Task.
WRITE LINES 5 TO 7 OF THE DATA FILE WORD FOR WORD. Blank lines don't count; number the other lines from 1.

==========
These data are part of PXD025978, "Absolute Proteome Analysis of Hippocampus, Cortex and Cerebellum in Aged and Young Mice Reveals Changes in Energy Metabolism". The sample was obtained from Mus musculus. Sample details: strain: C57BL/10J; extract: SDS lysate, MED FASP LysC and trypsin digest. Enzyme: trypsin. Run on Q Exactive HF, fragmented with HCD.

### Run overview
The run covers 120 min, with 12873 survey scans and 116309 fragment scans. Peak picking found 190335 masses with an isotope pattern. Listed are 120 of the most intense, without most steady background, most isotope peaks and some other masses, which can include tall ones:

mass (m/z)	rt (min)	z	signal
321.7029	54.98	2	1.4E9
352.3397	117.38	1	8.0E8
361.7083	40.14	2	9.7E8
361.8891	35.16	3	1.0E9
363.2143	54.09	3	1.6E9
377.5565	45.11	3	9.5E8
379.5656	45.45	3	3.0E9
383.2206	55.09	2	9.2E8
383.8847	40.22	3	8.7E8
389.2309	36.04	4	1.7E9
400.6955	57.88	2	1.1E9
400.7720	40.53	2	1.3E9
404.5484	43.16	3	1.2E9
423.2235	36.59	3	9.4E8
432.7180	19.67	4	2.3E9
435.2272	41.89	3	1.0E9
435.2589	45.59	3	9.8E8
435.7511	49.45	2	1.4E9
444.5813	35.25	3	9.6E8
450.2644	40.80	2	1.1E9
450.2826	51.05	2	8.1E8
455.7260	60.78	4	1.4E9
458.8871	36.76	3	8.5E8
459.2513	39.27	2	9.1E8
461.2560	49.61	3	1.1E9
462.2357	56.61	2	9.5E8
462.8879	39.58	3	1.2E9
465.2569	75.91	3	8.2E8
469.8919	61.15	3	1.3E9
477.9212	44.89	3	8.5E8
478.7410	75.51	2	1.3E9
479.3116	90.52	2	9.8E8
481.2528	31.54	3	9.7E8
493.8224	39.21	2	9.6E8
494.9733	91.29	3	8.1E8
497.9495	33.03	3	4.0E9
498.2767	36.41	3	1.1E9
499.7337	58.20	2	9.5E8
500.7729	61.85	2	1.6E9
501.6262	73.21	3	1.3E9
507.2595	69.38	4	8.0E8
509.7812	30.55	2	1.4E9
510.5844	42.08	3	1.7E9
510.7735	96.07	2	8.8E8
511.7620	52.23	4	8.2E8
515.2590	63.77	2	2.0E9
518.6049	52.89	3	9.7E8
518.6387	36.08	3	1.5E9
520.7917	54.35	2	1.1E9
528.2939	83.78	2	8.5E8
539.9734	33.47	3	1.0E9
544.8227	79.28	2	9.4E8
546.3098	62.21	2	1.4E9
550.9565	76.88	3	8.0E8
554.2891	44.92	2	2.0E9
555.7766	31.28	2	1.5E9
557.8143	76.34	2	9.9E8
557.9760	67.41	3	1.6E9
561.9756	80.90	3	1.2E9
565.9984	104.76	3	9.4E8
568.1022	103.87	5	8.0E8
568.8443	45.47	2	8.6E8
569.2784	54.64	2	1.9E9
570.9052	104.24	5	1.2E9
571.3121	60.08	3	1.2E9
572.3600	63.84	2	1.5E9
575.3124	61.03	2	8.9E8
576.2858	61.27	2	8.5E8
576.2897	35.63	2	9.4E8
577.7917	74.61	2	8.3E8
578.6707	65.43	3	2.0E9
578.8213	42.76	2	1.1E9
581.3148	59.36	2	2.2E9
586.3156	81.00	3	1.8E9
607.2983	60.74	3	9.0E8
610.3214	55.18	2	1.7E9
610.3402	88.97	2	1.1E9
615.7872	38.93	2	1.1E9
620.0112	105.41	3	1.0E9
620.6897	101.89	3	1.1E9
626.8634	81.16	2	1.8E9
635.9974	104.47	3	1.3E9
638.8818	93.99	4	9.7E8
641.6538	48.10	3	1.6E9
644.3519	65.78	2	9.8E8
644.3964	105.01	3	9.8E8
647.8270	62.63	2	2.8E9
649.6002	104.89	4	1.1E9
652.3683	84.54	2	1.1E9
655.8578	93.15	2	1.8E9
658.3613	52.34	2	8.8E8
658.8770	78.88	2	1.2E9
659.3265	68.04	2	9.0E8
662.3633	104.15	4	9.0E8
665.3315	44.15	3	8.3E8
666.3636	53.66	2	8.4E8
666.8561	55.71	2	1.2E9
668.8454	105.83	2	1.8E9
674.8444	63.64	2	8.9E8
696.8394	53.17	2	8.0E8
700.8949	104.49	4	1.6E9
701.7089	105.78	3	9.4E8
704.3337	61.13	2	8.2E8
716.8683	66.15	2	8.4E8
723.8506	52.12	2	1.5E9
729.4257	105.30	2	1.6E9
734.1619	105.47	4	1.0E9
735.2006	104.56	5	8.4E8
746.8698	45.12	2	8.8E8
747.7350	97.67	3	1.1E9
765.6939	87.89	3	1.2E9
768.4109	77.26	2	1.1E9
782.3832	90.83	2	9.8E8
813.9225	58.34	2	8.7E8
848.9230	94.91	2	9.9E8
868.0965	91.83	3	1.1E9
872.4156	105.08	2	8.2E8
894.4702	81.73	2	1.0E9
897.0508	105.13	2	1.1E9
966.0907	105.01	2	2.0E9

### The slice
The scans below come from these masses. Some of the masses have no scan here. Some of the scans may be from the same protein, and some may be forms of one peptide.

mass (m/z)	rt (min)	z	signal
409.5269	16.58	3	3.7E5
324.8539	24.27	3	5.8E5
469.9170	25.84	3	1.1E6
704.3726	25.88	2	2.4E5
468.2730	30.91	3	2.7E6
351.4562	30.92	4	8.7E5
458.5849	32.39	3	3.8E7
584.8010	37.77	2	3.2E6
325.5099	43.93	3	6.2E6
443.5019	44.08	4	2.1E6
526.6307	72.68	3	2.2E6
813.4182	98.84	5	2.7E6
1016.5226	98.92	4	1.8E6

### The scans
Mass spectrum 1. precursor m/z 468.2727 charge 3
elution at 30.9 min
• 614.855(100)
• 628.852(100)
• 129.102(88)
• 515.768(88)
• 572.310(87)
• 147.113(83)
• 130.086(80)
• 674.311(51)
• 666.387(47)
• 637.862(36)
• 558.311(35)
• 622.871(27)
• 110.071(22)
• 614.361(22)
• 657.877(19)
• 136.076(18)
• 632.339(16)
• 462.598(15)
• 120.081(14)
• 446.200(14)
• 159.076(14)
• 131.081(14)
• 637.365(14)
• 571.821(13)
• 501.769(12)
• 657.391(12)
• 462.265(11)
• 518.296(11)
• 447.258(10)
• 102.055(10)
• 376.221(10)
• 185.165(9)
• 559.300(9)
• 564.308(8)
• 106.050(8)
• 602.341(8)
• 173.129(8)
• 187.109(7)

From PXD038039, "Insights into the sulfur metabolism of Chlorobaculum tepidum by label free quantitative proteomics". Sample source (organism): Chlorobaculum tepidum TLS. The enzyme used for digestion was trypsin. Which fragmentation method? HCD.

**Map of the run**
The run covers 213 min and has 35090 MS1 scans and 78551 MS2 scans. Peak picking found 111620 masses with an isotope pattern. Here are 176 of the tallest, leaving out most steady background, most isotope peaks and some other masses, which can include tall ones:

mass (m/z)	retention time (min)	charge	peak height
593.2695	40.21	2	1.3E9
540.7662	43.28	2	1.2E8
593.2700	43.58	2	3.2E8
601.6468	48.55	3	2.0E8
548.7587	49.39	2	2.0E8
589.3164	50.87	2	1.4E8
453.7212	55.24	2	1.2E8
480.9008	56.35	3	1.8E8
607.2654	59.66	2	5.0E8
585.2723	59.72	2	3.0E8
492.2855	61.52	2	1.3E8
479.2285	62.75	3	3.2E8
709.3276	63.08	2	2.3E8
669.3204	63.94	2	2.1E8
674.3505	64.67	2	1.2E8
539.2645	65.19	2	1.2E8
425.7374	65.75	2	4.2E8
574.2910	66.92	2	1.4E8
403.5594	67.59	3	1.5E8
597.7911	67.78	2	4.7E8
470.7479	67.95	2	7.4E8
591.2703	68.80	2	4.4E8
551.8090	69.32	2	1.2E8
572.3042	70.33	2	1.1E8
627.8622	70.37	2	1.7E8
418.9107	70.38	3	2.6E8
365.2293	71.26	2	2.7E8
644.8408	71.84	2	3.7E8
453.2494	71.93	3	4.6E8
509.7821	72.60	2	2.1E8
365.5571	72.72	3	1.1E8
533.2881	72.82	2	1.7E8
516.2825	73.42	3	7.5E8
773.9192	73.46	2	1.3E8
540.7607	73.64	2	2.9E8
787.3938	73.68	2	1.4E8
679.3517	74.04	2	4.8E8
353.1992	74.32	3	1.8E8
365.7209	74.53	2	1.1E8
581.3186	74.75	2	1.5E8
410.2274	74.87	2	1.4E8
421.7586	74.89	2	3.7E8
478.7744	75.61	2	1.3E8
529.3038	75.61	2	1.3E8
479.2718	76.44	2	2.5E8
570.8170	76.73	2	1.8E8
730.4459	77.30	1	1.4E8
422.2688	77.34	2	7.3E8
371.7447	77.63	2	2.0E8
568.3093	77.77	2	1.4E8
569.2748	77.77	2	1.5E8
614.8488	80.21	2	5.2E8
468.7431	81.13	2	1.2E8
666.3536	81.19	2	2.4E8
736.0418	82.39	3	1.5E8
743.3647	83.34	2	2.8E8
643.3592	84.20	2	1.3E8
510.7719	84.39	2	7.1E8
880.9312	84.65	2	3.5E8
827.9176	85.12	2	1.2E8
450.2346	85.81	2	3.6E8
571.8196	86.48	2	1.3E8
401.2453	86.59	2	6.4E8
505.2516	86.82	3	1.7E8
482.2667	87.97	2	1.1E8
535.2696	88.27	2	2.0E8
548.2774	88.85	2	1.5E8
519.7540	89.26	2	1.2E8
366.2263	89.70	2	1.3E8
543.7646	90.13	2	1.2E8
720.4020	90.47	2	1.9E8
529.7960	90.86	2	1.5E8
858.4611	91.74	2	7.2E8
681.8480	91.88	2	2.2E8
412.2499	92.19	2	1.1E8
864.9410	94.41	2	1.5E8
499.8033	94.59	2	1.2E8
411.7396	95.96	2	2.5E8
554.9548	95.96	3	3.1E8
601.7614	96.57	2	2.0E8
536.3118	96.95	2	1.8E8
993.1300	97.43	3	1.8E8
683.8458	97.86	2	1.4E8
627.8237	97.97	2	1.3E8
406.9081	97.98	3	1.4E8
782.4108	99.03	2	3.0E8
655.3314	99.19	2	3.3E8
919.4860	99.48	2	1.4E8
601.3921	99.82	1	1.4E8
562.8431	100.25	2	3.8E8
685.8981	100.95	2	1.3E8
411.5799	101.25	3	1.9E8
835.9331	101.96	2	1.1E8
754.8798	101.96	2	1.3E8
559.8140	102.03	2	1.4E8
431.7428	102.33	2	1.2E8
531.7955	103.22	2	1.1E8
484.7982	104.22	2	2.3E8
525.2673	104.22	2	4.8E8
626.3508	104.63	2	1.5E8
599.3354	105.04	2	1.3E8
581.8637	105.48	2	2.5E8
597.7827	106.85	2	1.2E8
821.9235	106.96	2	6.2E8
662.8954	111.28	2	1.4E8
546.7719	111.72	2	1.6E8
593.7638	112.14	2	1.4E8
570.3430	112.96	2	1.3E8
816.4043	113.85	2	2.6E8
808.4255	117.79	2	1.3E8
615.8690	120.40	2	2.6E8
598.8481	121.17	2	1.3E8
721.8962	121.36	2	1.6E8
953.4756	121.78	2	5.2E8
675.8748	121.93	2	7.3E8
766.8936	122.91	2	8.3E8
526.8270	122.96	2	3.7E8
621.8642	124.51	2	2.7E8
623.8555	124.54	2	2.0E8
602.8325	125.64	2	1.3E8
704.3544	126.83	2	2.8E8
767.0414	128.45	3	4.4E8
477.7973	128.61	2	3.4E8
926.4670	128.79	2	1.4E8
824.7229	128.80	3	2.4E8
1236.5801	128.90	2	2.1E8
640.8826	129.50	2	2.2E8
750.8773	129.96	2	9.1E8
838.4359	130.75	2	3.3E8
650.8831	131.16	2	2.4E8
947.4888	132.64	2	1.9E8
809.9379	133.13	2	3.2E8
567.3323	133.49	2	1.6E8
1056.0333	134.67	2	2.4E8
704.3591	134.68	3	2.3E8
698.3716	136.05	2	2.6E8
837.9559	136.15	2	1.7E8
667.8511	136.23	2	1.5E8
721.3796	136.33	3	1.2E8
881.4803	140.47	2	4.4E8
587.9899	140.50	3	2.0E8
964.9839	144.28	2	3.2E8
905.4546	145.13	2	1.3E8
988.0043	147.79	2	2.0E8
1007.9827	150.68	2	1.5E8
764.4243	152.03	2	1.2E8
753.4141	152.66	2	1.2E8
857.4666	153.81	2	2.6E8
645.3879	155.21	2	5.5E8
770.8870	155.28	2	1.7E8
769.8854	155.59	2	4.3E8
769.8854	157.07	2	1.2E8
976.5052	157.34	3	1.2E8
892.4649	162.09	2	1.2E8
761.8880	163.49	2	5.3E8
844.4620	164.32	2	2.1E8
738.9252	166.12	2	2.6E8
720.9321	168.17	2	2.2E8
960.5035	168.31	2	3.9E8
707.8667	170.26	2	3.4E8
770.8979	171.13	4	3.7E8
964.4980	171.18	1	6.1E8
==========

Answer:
321.7029	54.98	2	1.4E9
352.3397	117.38	1	8.0E8
361.7083	40.14	2	9.7E8